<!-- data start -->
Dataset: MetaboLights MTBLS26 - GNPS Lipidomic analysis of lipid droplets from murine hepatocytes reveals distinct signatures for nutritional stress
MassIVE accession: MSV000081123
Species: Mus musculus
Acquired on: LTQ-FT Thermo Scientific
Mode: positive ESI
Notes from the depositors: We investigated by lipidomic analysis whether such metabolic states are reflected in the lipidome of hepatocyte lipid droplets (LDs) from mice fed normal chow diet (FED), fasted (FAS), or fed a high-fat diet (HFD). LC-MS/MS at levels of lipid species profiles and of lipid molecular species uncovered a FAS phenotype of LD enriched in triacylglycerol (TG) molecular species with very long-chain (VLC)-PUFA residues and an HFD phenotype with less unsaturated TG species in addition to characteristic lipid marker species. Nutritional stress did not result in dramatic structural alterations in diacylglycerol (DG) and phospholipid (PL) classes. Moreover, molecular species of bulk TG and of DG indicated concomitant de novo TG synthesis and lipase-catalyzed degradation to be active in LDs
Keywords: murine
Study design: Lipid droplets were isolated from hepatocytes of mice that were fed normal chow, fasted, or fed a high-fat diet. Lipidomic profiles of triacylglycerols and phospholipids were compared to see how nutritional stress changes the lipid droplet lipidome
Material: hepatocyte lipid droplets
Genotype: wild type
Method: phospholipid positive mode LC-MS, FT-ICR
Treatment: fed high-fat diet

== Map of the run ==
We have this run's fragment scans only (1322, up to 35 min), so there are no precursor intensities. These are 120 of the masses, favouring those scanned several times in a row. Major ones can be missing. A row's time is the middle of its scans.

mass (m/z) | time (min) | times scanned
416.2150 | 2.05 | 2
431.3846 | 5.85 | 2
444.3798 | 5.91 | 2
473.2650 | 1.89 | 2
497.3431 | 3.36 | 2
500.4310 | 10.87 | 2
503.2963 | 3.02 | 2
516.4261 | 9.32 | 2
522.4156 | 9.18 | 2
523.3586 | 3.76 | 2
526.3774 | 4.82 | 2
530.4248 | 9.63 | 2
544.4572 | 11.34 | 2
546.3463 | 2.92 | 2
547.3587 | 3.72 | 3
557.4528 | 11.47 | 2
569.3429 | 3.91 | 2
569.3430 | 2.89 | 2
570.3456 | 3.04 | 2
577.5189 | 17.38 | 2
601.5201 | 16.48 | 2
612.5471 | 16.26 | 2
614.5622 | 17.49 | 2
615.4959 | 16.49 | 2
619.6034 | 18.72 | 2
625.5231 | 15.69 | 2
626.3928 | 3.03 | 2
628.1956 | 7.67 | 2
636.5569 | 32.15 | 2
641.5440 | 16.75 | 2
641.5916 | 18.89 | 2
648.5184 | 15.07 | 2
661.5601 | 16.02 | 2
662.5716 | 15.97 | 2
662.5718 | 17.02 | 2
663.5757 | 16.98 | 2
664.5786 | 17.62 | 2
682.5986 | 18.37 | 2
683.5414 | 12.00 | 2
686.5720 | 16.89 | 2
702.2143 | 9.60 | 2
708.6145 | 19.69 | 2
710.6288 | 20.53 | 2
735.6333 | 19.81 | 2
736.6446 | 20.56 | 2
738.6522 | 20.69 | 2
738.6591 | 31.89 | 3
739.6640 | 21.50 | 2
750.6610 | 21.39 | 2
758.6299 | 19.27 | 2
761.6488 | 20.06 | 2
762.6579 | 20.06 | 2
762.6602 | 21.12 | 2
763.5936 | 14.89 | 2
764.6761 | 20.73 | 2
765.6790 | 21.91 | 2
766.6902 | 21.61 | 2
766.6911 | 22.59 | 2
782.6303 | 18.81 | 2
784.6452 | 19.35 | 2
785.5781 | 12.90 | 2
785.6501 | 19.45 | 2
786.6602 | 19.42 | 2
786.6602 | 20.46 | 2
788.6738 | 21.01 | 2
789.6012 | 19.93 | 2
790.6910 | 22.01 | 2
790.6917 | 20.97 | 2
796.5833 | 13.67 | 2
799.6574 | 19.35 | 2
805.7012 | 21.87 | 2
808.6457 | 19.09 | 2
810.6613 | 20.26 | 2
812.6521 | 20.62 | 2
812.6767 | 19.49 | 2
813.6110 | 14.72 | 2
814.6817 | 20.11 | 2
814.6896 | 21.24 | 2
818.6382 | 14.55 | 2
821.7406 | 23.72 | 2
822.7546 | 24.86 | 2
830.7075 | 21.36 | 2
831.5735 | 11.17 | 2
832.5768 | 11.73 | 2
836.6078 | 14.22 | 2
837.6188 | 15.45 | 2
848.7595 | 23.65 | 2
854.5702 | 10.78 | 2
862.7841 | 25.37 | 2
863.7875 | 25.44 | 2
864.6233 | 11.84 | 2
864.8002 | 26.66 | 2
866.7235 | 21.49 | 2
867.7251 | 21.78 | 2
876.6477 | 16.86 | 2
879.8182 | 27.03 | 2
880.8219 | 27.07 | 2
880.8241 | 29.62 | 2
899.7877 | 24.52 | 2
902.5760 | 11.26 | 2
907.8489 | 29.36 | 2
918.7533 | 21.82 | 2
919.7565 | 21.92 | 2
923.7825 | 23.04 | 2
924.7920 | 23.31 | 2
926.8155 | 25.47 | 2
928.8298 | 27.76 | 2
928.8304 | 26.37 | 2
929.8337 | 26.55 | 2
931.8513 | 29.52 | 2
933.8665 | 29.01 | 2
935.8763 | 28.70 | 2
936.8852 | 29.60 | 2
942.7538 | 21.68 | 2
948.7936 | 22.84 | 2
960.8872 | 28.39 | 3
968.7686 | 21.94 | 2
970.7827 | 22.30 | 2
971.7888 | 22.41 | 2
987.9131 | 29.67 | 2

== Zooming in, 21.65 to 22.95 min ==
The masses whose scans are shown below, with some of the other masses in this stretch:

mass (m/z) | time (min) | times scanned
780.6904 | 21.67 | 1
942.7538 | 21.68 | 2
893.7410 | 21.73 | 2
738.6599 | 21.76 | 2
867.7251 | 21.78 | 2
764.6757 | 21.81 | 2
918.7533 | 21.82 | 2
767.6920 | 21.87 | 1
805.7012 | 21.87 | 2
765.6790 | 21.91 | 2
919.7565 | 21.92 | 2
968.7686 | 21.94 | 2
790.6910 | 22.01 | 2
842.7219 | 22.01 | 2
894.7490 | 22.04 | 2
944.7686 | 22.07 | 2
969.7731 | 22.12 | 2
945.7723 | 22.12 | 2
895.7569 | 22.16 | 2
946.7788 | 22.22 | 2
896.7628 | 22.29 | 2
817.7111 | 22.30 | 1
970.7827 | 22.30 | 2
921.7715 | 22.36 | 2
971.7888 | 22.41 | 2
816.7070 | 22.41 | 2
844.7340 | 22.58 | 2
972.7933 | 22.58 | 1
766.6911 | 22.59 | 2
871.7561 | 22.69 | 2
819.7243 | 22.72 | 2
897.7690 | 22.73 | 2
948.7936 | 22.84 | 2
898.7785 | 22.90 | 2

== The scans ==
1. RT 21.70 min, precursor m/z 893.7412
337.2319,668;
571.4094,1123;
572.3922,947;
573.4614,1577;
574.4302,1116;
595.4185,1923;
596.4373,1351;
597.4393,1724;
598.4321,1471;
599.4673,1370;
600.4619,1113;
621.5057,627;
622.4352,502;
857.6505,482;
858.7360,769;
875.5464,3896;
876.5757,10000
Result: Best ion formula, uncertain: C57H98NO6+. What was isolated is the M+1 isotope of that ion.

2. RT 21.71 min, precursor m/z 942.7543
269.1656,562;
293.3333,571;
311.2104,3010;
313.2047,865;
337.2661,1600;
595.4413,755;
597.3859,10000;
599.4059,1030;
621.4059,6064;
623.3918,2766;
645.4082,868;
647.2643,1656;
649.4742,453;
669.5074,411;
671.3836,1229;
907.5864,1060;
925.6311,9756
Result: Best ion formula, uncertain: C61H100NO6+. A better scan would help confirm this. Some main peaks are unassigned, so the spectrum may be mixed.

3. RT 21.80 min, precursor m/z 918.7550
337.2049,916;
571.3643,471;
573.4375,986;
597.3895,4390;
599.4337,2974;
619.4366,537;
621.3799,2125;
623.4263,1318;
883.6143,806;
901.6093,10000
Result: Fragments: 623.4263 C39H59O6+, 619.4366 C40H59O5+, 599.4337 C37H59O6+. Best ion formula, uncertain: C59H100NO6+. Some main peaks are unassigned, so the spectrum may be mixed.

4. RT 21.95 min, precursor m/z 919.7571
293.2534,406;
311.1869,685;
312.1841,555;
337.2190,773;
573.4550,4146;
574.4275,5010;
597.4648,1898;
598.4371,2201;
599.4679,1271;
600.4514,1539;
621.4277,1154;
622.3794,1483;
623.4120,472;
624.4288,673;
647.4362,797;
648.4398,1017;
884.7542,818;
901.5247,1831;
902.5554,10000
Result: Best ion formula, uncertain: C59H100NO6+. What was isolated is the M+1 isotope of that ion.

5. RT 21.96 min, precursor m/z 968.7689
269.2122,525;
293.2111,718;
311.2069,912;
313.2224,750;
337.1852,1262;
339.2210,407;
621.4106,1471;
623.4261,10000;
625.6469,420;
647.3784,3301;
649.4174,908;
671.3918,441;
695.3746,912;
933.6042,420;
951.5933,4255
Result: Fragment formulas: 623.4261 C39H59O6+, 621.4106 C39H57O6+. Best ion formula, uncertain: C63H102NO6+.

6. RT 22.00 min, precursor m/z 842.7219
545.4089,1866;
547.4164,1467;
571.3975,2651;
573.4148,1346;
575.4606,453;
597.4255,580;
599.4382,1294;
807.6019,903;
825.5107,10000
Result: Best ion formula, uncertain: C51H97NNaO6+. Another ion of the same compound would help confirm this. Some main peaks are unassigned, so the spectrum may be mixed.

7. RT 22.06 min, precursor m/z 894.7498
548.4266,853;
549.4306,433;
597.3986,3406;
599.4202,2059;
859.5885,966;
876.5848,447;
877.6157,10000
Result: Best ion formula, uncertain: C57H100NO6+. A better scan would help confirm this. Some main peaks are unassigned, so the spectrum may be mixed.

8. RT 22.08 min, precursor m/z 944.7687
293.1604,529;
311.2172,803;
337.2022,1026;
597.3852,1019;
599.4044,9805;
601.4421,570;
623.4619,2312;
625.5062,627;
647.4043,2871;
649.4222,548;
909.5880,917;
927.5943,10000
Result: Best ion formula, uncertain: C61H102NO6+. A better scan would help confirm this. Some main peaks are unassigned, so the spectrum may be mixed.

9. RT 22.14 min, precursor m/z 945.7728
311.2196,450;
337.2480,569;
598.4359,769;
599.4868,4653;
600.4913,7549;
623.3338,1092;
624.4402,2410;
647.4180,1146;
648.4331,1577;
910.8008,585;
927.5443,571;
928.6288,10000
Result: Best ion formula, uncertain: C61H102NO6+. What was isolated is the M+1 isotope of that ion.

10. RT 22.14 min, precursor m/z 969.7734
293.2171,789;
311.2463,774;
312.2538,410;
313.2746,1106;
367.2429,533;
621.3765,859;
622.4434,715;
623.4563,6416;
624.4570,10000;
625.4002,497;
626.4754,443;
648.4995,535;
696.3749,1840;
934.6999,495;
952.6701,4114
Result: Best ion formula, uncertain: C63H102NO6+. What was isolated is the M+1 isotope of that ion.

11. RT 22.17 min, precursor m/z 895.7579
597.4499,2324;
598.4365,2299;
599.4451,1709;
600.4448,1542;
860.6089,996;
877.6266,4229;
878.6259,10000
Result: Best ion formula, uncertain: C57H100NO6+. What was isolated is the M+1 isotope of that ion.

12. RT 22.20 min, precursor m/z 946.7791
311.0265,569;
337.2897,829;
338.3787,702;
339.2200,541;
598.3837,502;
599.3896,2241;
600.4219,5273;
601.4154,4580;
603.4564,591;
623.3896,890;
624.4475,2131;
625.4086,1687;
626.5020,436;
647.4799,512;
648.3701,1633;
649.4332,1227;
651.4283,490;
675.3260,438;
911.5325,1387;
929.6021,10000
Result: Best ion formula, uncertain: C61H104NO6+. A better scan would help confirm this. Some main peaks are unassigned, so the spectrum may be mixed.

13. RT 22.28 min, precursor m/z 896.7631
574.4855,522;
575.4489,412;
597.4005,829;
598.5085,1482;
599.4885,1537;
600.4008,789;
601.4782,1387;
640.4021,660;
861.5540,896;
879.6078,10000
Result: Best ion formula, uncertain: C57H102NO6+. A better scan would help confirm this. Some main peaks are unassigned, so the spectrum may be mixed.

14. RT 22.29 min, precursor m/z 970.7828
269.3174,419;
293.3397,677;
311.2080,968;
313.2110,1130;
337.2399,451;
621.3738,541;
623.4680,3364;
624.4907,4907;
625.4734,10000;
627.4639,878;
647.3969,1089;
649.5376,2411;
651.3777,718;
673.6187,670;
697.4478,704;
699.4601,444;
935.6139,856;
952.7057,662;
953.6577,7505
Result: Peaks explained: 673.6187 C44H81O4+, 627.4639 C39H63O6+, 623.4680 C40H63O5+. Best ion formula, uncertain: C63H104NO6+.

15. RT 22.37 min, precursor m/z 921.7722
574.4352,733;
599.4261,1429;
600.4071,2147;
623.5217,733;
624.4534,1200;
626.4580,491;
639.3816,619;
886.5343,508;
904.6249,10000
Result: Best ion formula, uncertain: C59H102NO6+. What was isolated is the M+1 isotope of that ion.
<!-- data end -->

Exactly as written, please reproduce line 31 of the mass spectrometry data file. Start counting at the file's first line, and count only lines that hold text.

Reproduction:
557.4528 | 11.47 | 2